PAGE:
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Biased/unbiased Standard Deviation

Posted on 2002-06-10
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Last Modified: 2013-11-13
In standard deviation formula we sometimes divide by (N) and sometimes (N-1)
where N = number of data points.

Somewhere I read that 'N' or 'N-1' does not make difference for large datasets.
but when we calculate std. dev. for less than 20 data points, dividing by 'N' gives
a biased estimate and 'N-1' gives unbiased estimate.

Can someone explain with example..how does subtracting 1 help?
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Question by:prashant_n_mhatre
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Expert Comment

by:acerola
ID: 7080054
standart deviation is the square root of the mean of the square of the deviation:

average = A

sample = x

deviation = x-A

square of deviation = (x-A)^2

mean of the square of the deviation = Sum((x-A)^2) / N

N = number of samples.

standart deviation = Sqrt(Sum((x-A)^2) / N)

That's all I know. And that is what I found on a web page:

"You use the N-1 if the estimate is unbiased". And the definition of bias is:

"A statistic is biased if, in the long run, it consistently over or underestimates the parameter it is estimating. More technically it is biased if its expected value is not equal to the parameter. A stop watch that is a little bit fast gives biased estimates of elapsed time. Bias in this sense is different from the notion of a biased sample. A statistic is positively biased if it tends to overestimate the parameter; a statistic is negatively biased if it tends to underestimate the parameter. An unbiased statistic is not necessarily an accurate statistic. If a statistic is sometimes much too high and sometimes much too low, it can still be unbiased. It would be very imprecise, however. A slightly biased statistic that systematically results in very small overestimates of a parameter could be quite efficient."

Hope it helps. I didnt get it very well...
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Expert Comment

by:gd2000
ID: 7089880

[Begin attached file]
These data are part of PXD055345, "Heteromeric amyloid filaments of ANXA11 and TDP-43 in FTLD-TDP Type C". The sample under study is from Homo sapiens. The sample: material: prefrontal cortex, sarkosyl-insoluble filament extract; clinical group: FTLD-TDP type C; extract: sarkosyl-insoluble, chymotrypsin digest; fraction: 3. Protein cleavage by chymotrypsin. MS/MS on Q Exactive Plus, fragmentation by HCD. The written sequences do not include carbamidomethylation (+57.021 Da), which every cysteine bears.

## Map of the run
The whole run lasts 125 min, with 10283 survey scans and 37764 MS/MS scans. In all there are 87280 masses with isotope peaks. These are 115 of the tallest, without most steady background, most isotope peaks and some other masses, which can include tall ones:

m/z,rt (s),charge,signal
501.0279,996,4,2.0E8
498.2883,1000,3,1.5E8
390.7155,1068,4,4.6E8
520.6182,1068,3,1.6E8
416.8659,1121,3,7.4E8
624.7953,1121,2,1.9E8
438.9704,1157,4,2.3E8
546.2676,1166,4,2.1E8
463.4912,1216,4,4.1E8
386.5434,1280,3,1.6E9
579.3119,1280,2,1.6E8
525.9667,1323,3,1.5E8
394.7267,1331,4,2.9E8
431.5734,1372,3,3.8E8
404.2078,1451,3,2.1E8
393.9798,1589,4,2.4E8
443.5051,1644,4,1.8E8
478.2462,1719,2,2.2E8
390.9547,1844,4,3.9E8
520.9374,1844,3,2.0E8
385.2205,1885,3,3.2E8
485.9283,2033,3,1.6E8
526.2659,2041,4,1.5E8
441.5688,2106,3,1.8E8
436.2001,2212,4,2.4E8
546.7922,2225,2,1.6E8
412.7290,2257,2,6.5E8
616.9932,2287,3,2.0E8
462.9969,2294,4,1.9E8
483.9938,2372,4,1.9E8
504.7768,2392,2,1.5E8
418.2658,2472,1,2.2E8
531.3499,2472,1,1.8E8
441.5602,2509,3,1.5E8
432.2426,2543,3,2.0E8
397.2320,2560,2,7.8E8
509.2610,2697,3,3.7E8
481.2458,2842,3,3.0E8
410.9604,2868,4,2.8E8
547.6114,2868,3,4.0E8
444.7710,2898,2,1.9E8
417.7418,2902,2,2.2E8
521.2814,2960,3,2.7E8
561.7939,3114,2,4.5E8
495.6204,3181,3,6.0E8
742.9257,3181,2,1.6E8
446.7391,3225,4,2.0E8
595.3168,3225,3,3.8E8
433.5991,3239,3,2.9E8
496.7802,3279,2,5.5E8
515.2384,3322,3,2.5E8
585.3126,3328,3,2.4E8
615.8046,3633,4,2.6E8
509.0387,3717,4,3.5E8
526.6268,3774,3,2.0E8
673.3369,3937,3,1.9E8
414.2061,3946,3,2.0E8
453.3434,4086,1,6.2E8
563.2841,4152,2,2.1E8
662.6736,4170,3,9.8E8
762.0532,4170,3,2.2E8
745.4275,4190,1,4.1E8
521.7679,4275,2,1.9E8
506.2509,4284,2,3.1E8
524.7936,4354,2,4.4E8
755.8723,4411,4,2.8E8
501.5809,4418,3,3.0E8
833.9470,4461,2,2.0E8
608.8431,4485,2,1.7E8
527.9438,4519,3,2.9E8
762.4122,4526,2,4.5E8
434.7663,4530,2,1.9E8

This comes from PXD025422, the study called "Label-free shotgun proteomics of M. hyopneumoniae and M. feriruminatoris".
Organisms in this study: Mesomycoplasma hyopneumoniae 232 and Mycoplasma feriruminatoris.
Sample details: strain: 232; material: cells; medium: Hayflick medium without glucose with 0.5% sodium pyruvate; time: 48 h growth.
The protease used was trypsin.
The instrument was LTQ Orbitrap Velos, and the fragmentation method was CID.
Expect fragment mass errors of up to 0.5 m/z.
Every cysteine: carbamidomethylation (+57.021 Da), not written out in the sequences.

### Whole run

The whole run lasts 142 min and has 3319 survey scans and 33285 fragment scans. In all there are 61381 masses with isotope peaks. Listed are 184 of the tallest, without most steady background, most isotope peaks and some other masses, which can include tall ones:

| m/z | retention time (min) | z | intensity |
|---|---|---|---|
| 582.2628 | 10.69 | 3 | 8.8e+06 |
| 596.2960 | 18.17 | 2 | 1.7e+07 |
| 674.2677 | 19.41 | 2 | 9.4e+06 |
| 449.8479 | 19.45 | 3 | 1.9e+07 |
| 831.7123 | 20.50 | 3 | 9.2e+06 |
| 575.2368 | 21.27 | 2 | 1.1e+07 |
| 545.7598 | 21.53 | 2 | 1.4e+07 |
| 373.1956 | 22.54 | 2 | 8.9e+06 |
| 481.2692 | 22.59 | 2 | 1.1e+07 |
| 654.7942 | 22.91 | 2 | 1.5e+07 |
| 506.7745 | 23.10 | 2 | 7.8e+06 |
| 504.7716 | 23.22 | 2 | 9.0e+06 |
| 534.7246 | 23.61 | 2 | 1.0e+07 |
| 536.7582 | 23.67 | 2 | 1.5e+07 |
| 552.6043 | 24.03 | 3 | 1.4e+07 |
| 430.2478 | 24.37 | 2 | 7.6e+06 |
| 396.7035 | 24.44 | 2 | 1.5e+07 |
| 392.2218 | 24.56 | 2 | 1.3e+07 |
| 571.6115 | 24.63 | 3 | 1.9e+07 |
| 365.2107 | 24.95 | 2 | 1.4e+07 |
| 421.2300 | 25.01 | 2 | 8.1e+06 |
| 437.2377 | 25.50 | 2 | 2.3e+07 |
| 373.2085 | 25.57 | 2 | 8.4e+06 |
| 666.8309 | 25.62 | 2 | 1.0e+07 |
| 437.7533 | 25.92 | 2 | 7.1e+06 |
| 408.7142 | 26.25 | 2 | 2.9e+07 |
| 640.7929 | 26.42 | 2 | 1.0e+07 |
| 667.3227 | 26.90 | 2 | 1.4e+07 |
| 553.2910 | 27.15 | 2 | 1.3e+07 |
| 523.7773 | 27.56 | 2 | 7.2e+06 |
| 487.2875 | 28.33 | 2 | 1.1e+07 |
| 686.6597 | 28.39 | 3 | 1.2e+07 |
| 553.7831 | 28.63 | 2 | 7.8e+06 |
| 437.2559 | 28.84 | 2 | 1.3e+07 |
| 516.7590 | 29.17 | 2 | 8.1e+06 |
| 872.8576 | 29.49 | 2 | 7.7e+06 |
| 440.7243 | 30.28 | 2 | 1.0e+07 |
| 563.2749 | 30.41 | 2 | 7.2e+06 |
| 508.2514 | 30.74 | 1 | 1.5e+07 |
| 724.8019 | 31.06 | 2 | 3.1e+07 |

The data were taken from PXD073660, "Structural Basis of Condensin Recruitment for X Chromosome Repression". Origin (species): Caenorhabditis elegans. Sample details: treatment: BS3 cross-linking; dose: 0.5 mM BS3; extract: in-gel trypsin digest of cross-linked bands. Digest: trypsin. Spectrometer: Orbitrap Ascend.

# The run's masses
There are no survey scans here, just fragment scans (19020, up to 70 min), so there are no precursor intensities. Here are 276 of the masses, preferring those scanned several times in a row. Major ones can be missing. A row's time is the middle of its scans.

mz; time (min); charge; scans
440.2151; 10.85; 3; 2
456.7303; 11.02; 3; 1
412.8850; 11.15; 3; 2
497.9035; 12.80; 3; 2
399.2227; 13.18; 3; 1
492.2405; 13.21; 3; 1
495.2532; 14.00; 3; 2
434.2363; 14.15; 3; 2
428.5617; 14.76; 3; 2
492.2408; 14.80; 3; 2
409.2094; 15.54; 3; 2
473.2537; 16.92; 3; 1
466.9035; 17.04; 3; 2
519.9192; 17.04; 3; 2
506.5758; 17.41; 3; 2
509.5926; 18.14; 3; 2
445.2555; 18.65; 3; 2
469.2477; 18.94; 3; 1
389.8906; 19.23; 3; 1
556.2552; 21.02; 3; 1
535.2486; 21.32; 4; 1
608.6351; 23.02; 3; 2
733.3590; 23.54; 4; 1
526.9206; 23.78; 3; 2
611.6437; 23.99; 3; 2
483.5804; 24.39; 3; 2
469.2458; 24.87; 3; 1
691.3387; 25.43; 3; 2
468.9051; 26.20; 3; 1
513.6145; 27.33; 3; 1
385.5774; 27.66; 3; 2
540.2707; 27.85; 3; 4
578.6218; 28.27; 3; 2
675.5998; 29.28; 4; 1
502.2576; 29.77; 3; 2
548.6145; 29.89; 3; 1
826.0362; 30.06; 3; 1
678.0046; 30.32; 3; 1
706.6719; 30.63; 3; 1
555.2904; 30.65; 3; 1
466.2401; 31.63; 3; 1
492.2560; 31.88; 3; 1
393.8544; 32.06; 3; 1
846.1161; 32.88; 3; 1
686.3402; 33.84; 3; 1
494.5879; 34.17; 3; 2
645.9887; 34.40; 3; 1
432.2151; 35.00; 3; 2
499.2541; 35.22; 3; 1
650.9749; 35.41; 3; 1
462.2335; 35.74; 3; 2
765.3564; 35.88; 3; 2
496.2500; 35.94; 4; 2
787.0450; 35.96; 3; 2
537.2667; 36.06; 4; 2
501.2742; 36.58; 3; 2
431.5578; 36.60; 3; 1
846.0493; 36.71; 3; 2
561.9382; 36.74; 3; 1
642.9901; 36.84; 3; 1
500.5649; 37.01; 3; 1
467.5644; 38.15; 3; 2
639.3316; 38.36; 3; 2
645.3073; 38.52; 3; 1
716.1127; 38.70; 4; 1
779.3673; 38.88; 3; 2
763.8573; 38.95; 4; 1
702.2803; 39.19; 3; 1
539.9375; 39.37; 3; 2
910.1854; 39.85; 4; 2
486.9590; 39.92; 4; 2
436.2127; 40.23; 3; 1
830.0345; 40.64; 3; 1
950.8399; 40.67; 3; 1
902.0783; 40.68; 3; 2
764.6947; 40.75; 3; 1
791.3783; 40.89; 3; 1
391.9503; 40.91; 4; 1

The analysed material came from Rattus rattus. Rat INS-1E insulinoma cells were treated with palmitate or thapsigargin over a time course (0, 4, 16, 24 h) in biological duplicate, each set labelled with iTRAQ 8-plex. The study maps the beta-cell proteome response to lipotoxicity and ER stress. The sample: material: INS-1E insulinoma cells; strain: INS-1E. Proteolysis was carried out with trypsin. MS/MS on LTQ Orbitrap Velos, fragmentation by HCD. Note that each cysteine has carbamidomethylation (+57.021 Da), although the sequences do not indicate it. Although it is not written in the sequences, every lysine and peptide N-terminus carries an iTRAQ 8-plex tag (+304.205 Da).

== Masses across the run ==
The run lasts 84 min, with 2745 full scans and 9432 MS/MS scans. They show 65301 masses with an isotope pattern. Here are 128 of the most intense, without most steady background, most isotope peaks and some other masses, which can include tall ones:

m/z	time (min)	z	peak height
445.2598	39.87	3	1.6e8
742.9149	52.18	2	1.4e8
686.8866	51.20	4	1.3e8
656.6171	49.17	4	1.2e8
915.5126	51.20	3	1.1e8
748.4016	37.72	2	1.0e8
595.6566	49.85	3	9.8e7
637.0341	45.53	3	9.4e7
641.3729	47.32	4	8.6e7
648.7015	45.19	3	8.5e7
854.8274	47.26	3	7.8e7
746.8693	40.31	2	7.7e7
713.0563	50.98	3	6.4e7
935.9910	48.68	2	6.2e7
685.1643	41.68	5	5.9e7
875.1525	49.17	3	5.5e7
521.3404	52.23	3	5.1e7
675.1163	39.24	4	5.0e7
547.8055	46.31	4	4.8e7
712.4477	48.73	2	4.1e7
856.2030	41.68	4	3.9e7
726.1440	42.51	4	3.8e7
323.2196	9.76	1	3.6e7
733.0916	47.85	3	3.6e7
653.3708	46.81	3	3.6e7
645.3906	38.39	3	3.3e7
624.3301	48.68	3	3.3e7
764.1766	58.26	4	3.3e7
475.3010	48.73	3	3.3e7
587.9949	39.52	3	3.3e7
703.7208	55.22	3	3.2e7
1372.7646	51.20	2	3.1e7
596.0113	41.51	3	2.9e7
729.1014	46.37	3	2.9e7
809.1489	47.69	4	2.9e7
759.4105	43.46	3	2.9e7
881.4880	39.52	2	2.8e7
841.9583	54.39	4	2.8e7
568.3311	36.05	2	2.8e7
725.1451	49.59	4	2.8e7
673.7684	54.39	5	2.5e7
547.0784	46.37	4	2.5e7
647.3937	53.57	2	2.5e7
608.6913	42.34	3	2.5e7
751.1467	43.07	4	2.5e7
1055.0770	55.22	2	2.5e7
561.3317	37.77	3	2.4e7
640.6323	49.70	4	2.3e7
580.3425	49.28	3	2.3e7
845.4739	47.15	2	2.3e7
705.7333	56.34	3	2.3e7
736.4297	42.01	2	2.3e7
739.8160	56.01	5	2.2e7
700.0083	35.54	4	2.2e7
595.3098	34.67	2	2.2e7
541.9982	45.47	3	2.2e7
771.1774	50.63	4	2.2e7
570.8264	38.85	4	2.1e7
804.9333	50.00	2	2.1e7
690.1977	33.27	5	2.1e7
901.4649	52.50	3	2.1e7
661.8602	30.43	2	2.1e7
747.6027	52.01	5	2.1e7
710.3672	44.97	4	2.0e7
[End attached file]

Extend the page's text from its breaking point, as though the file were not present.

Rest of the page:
Okay - too long since I've done this stuff - but I can tell you for definite that you can derive the formula for standard deviation from a method called the Maximum Likelihood Estimator. This is essentially a (quite complex) method which will give you an estimator for a statistic for your data. Because it is complex, it can be difficult to solve for some statistics, but (relatively) easy for the mean and variance. As part of the derivation it can be found that while dividing by N given an unbiased estimator for a population, it would give a biased estimator for a sample. Dividing by N - 1 will solve the problem for a sample. If you really want, I can try to dig out some links for MLE, but quite honestly the logic ain't easy! Essentially in the calculation of an MLE there is also a bias element. You can trade off bias for accuracy (if memory serves).

I'm sorry the explanation isn't a simple one - but it's the best I can do without trying to relearn my college notes on the topic (and that's not worth 1000 points!!!).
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by:prashant_n_mhatre
ID: 7091078
Still it is not fully clear to me...let us keep this question open for few days !!!!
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Accepted Solution

by:
gd2000 earned 75 total points
ID: 7092624
Try the following links. Probably unlikely to explain things in clear terms (mainly because I'm not sure a wholly accurate explanation can be put in lay terms), but at least it will give you something to chew on (if you want to delve in further!).

http://www.asp.ucar.edu/colloquium/1992/notes/part1/node21.html (actually explains the reasons)

MLE for the mean: http://www.esg.montana.edu/eguchi/Biol504Fall2000/MaxLikelihoodsummary.pdf

Introduction to MLE: http://socserv.socsci.mcmaster.ca/jfox/Courses/soc740/MLE.pdf

The final link says that the property of an MLE estimator “asymptotically unbiased – but may be biased in finite samples”. This is essentially the reason (you need to multiply by n / (n - 1) to make the variance estimator unbiased for samples, you can see this from the bias term.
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Author Comment

by:prashant_n_mhatre
ID: 7124388
Thank you all...

The reson is explained very well in "Statistics In Plain English" book. Yep, it has to do with 'Sample' and 'population'. Generally the standard deviation calculated using sample is lower than population. To accomodate that, we divide it by N-1. Dividing by 1000 or 999 doesn't make much difference..but 10 or 9 numbers do...

I'd a look at Maximum Likelihood...I did study it long back....The links are very useful.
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